Microsoft’s Windows Package Manager, also known as fin, eliminates the need to browse the Microsoft Store app every time you want to download an app.
Now in its full version, Windows Package Manager v1.0 is a command line program that instructs Windows to find an application and install it.
Winget makes it easy to automate app management by letting you install, upgrade, configure, and uninstall apps. But, before we see how you can use winget for these tasks, let’s make sure that the Windows Package Manager is properly installed.
How to install Winget
There are several ways to install the stable version of the Windows 10 Package Manager. Microsoft will soon begin shipping Winget via an automatic update on devices running Windows 10, version 1809 or later.
In the meantime, let’s take a look at how you can install winget manually.
- Using the Microsoft Store: Search for App Installer in the Microsoft Store to install winget.
- Using the GitHub version file: Download the latest version file from the Microsoft Windows Package Manager GitHub. Double-click on the .appxbundle file and follow the installation wizard prompts.
How to use Winget
You can get the current list of available winget commands by running it in Command Prompt or PowerShell. Alternatively, you can download Windows Terminal and use it as well.
Type fin in the command line and press Enter. This should present a list of all winget commands. Let’s take a look at some winget commands and see what they do for us.
1. Search for applications
Winget can find the apps you want to install by referring to the information in the metadata fields, such as name and tags. To search for an app, you will need to use the search command. For example, if you wanted to install Firefox, you would use the following command:
winget search firefox
2. Obtain information about the package
If you want to check additional information, such as app version or description, you can use the winget show “Id” order. Here you will need to search for the ID using wing search then run the wings show order. For example, if we wanted more information about Firefox, we would run the following command:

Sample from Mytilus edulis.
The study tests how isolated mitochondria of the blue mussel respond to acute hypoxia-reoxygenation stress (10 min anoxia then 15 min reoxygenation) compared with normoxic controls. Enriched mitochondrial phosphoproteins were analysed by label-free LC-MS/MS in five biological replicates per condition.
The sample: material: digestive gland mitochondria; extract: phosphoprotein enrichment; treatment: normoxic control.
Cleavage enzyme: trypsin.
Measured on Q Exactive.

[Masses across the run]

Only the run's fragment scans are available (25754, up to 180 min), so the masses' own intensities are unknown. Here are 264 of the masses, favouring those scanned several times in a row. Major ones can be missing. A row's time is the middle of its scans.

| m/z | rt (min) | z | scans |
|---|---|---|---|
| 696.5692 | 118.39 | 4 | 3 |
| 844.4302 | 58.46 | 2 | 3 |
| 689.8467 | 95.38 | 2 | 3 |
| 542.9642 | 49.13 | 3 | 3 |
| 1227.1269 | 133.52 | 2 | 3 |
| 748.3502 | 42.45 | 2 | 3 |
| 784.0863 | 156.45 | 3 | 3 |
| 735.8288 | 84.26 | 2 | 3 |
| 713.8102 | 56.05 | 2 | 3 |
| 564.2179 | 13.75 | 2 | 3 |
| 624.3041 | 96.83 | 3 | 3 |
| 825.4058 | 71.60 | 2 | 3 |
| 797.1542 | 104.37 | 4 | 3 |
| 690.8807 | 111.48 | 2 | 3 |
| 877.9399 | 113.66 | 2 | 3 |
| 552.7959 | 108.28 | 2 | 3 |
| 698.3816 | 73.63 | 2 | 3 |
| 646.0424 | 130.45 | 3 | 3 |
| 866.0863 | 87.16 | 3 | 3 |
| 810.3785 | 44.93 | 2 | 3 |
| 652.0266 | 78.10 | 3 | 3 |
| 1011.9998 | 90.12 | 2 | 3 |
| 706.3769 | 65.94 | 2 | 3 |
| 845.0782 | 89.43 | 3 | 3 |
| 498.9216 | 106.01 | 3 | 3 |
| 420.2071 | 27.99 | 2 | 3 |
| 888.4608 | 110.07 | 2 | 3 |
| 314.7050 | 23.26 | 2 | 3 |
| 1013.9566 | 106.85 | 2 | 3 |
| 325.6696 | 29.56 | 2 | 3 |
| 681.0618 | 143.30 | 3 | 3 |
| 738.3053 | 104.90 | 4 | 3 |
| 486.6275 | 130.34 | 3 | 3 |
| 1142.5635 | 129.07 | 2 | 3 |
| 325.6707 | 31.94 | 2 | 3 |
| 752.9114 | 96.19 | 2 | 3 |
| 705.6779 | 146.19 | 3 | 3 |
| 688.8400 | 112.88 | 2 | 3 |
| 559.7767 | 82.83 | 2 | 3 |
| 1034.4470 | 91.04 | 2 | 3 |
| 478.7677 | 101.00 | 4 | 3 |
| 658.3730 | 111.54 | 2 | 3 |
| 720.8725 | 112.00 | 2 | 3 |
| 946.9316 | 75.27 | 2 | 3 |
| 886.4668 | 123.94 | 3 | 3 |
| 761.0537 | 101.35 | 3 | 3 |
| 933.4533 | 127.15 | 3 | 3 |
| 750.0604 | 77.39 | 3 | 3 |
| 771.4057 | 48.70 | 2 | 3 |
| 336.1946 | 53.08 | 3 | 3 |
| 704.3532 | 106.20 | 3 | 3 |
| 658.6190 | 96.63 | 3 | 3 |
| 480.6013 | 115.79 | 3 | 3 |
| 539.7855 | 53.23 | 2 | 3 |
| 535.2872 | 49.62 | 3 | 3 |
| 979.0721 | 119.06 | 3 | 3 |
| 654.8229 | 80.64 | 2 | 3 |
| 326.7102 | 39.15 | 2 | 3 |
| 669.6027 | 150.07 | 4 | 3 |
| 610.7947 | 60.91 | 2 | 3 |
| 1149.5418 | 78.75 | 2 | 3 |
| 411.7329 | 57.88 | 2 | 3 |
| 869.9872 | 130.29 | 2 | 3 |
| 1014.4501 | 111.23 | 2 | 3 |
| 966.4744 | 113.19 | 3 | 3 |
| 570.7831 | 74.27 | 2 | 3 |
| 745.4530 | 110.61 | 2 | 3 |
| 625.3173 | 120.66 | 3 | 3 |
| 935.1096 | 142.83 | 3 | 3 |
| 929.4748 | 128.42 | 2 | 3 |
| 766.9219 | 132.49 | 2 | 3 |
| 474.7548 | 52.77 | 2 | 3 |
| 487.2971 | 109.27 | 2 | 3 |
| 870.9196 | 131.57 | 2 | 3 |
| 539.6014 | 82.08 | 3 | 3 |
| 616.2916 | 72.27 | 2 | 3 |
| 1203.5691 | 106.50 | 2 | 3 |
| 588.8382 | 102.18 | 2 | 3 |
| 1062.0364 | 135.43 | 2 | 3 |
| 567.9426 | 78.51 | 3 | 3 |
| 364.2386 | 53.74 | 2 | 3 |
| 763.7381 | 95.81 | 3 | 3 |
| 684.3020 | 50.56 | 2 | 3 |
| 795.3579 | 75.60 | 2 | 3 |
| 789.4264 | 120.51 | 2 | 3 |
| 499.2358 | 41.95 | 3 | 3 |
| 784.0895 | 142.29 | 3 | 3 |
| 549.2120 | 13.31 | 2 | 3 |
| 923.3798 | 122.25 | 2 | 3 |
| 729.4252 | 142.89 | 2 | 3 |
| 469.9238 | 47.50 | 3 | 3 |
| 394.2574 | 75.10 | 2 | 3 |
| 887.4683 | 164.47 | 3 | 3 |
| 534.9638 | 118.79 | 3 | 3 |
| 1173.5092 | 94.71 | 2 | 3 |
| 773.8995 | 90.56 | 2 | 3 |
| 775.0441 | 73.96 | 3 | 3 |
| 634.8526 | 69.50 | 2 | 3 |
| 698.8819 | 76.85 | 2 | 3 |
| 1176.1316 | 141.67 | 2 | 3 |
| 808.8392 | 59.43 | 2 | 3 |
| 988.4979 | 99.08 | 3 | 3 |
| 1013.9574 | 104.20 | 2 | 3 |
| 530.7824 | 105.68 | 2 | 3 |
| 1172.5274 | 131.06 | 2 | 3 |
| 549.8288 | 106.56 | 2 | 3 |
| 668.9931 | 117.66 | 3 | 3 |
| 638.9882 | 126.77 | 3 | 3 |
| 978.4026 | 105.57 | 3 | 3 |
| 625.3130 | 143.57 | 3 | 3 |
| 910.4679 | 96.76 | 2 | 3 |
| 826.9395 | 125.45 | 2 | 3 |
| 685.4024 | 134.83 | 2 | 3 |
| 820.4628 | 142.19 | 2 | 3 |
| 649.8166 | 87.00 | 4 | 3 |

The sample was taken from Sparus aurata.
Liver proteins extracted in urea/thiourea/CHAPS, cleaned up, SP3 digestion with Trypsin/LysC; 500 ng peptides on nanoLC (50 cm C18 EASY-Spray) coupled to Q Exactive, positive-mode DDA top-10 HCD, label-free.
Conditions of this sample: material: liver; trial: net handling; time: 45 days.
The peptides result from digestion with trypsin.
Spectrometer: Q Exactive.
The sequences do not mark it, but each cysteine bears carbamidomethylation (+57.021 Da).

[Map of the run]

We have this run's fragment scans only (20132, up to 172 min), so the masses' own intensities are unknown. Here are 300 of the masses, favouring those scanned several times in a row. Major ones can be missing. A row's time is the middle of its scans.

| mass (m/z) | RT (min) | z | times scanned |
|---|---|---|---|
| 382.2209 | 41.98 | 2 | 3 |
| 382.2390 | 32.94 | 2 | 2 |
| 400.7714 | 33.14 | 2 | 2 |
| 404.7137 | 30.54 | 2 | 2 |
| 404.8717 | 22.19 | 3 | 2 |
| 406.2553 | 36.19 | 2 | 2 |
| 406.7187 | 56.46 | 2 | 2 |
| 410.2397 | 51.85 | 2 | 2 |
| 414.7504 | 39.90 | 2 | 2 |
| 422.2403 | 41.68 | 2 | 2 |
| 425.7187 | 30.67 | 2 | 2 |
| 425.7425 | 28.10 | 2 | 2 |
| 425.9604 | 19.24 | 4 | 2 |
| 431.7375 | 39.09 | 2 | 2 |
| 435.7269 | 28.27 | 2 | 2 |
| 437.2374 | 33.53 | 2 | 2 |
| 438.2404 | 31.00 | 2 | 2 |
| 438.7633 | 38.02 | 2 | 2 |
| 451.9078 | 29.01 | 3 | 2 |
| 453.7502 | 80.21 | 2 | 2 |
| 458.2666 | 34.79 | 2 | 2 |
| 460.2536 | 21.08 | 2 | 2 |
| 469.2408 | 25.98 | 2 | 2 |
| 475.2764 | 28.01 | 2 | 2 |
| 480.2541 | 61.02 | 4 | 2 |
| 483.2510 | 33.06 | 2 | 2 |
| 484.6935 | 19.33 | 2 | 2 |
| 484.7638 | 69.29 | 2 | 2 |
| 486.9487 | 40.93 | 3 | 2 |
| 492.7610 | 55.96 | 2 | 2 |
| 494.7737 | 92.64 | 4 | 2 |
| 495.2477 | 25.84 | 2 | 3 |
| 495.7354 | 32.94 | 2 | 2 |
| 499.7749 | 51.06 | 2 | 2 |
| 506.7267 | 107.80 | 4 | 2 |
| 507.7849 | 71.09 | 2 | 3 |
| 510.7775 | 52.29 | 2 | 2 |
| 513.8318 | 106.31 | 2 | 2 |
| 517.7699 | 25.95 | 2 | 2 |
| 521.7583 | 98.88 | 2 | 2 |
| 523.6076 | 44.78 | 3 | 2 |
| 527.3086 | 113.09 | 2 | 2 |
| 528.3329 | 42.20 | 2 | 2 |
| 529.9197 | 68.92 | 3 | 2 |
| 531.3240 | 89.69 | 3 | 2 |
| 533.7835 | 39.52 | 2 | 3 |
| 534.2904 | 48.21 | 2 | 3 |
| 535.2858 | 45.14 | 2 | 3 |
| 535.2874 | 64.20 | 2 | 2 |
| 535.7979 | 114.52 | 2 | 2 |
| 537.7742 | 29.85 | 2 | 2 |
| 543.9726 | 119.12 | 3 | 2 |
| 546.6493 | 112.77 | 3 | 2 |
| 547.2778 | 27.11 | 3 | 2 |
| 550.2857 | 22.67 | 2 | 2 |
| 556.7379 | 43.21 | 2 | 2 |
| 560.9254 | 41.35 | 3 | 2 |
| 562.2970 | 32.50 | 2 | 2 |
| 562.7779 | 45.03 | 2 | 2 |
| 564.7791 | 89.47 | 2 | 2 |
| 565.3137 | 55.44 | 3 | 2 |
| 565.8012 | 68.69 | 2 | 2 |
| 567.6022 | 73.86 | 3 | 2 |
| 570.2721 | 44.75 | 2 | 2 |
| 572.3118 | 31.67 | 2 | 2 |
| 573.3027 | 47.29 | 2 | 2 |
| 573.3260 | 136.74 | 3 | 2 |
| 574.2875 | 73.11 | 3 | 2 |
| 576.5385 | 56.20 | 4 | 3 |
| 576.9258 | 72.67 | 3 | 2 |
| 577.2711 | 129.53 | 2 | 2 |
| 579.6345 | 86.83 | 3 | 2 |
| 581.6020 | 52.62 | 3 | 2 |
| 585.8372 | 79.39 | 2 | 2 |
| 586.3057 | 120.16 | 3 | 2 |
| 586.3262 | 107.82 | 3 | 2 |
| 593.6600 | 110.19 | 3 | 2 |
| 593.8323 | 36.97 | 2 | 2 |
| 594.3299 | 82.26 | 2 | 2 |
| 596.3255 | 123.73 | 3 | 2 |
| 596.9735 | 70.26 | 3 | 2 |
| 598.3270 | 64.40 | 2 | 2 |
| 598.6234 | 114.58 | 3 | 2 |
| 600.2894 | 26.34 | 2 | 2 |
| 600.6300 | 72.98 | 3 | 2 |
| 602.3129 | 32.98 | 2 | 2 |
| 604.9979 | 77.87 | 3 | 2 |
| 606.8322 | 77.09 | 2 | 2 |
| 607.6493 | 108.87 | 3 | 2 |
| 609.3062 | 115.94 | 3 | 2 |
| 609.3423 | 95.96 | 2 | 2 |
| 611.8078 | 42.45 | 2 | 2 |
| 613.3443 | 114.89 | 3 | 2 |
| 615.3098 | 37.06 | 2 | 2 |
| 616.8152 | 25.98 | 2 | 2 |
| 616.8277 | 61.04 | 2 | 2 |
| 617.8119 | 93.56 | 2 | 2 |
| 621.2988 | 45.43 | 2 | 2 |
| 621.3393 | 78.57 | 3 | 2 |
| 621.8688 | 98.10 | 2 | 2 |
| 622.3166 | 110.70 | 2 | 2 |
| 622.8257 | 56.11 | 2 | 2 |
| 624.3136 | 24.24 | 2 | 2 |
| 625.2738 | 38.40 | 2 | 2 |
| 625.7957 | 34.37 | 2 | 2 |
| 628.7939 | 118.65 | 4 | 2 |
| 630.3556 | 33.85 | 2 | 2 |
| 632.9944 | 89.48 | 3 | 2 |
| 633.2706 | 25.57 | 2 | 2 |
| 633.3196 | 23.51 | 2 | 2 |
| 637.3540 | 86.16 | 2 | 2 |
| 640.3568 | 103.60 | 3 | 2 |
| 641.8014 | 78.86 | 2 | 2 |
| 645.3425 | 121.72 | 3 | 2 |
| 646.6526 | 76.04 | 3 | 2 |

winget show mozilla.firefox
3. Install and upgrade applications
You can install apps using winget or check if your currently installed packages have any upgrades available. You can use the following commands for installation or upgrades, respectively:
winget install firefox
winget upgrade firefox
If you want to upgrade all installed packages, you can use the following command:
winget upgrade --all
You can even choose to run your package installation in the background with the following command:
winget install firefox --silent
4. Uninstall applications
If you have decided to clean your PC and want a list of installed apps, you can use the following commands to get the list and uninstall an app, respectively:
winget uninstall firefox
You can now say goodbye to the Microsoft Store (almost)
Sometimes an application you are looking for does not exist in Windows Package Manager. However, you can ask Microsoft to add this package so that others can find it. You can download the Windows Package Manager manifesto creator, i.e. winget creation, from GitHub. You will need to locate the installer link and provide it to Microsoft for them to review.
The introduction of the stable version of winget means that there is one less difference between Windows and Linux that is arousing envy among Windows users. Nevertheless, several differences remain between the two popular operating systems.
Not sure whether to choose Linux or Windows? Here’s how the two operating systems differ, and why switching isn’t as difficult as you might think.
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